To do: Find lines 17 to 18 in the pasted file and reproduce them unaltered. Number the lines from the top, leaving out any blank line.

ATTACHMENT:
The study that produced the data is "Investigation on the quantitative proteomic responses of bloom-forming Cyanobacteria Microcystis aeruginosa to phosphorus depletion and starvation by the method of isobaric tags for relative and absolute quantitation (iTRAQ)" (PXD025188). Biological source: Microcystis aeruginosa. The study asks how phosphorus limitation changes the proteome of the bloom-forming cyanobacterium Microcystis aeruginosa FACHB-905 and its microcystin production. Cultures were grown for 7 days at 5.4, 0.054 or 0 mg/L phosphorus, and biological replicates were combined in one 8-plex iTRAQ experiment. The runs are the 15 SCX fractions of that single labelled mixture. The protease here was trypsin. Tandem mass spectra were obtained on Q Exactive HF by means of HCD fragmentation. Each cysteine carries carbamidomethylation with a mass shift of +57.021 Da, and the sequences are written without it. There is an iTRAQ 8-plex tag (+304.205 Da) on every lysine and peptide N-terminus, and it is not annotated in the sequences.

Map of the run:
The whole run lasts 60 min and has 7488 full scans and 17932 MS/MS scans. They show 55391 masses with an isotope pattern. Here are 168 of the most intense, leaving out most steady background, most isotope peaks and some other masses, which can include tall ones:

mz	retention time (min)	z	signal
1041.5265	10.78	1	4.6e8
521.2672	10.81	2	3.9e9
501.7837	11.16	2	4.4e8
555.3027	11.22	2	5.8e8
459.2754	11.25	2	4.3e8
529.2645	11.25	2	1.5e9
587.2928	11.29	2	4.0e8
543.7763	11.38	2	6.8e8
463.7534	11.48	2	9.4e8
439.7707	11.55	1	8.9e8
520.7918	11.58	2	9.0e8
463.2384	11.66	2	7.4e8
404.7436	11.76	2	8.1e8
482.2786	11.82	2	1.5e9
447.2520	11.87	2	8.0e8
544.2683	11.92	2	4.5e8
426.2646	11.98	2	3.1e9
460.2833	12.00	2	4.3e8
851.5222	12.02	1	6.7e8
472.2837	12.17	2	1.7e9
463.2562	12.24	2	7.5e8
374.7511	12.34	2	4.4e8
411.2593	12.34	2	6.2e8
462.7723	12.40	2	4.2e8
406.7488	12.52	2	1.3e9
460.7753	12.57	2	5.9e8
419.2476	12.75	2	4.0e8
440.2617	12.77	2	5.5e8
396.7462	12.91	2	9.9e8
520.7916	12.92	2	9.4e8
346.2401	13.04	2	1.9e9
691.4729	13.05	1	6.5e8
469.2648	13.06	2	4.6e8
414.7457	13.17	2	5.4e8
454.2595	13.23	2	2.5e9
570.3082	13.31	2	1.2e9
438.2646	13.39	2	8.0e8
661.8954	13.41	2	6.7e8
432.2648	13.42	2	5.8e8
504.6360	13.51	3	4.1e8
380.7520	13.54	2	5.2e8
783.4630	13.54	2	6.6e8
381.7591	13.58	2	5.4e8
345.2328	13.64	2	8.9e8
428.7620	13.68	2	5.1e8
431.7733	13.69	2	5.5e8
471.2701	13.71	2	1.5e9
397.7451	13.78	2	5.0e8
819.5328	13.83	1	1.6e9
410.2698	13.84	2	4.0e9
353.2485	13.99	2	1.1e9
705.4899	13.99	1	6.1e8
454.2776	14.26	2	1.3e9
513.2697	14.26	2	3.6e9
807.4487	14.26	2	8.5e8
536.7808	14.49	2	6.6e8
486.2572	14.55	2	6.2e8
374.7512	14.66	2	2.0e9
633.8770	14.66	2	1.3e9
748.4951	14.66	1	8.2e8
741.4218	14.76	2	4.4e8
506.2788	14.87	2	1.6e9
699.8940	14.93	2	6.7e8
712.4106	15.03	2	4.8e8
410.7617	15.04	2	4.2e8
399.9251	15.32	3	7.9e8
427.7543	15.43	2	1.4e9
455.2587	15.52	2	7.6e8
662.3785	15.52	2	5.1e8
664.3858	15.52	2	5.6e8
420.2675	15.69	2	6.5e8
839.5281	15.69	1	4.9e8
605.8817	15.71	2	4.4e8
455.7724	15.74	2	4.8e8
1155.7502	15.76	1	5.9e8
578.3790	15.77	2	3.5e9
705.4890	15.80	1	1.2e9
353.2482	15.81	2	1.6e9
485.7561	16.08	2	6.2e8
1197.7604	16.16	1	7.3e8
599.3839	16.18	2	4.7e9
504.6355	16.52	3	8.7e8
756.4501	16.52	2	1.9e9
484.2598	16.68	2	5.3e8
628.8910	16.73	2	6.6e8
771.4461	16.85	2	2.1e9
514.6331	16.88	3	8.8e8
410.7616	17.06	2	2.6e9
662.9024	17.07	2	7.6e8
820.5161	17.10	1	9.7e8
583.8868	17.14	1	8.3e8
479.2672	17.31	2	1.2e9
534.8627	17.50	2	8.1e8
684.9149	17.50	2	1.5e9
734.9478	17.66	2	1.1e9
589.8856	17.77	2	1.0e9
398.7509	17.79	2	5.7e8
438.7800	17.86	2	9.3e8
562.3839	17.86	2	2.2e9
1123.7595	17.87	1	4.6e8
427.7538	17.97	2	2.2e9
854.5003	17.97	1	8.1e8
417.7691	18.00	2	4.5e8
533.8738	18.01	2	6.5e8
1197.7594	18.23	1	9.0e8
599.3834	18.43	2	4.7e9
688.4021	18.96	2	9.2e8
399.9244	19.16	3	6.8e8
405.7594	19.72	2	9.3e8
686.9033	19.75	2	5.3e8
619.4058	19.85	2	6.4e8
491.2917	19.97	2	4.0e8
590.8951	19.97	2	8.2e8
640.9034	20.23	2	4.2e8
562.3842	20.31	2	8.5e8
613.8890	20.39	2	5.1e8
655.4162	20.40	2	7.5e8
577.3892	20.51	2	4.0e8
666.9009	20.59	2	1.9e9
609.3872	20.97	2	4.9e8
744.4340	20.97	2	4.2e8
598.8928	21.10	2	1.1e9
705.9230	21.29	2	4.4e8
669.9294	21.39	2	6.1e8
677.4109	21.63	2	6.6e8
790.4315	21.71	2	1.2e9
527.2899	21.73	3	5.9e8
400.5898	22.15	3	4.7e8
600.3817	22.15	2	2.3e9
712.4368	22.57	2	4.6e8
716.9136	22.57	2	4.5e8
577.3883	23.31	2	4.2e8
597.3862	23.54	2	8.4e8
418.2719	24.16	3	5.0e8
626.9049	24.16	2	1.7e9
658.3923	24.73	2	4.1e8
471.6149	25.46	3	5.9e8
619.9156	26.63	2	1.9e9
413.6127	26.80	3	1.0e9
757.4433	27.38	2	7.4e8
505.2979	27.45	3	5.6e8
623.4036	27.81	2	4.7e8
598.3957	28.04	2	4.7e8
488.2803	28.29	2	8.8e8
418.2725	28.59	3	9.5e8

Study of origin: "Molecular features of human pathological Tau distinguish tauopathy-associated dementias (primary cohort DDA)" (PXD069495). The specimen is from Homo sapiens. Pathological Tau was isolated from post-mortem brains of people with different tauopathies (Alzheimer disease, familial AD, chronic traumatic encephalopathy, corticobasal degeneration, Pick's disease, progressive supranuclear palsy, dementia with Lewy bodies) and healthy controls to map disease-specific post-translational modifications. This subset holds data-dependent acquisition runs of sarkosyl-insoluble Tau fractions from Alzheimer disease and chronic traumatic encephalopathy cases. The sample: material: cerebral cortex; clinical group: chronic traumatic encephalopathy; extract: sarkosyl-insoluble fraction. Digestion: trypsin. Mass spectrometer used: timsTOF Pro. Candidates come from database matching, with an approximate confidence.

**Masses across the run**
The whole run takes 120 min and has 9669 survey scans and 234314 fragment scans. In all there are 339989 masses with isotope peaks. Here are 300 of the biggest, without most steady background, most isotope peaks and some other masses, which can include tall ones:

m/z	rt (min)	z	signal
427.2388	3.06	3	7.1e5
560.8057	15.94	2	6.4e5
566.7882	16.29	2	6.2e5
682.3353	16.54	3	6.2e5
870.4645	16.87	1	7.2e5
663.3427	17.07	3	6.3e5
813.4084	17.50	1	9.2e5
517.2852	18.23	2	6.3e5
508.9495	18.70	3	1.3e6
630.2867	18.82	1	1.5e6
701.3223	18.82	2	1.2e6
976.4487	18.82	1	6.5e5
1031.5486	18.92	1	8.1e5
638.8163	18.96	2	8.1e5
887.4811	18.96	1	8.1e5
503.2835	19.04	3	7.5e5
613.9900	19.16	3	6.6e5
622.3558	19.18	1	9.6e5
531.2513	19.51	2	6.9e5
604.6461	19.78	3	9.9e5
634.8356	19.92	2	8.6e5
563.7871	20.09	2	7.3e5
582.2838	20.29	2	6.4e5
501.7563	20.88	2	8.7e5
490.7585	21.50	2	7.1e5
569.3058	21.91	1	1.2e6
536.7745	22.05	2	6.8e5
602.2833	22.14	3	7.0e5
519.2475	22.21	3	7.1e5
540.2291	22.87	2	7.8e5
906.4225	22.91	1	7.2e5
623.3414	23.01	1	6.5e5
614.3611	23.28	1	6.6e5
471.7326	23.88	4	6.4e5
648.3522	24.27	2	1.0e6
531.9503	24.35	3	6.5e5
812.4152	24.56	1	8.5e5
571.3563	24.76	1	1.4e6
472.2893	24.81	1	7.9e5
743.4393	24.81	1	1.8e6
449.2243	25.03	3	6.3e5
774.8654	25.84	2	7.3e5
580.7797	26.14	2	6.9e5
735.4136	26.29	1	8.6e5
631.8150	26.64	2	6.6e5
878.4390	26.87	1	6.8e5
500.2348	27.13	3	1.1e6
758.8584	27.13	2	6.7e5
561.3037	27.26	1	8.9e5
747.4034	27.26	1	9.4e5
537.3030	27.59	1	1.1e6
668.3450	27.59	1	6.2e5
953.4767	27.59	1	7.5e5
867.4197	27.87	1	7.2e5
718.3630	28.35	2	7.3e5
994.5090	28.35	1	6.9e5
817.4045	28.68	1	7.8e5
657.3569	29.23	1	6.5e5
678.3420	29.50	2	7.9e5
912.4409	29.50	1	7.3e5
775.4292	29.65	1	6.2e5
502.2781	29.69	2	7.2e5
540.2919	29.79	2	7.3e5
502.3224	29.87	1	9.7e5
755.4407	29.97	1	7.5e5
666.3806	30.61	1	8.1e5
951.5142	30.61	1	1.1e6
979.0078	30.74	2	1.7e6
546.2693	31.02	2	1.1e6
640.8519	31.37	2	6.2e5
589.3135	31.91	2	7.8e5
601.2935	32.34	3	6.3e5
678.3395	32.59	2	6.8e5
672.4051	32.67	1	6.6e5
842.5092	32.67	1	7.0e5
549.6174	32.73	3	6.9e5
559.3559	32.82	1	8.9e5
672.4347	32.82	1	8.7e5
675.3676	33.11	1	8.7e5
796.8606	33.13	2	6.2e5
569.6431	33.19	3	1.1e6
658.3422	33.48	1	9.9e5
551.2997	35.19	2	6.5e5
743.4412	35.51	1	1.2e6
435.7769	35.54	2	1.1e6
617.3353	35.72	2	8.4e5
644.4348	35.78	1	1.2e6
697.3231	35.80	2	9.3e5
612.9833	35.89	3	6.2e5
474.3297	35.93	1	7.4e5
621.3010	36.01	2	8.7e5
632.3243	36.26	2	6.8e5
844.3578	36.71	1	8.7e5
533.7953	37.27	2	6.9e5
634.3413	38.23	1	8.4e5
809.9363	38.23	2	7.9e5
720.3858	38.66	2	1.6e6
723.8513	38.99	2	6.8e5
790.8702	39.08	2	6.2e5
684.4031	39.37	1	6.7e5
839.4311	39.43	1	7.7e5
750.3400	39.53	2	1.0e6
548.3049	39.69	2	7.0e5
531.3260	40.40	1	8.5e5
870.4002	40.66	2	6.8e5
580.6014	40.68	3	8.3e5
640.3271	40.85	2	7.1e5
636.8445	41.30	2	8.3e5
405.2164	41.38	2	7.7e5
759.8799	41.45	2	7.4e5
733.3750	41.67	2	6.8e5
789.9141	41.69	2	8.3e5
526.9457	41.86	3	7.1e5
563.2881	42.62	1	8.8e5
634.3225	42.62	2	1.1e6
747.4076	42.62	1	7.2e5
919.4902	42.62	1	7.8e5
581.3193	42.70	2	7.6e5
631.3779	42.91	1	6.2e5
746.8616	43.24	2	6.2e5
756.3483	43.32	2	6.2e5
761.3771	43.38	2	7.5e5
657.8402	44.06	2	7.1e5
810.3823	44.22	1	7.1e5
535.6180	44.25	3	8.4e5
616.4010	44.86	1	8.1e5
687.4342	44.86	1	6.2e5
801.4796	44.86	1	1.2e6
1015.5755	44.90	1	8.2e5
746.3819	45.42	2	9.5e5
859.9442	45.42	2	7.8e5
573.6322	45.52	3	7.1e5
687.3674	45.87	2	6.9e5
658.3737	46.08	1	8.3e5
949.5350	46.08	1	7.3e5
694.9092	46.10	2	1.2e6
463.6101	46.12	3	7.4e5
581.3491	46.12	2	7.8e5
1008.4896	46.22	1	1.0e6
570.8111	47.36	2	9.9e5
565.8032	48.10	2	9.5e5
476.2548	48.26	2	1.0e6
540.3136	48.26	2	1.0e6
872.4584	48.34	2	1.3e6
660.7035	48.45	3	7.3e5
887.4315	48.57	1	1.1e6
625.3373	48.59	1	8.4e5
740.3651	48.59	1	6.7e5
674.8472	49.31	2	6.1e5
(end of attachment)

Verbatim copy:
404.7436	11.76	2	8.1e8
482.2786	11.82	2	1.5e9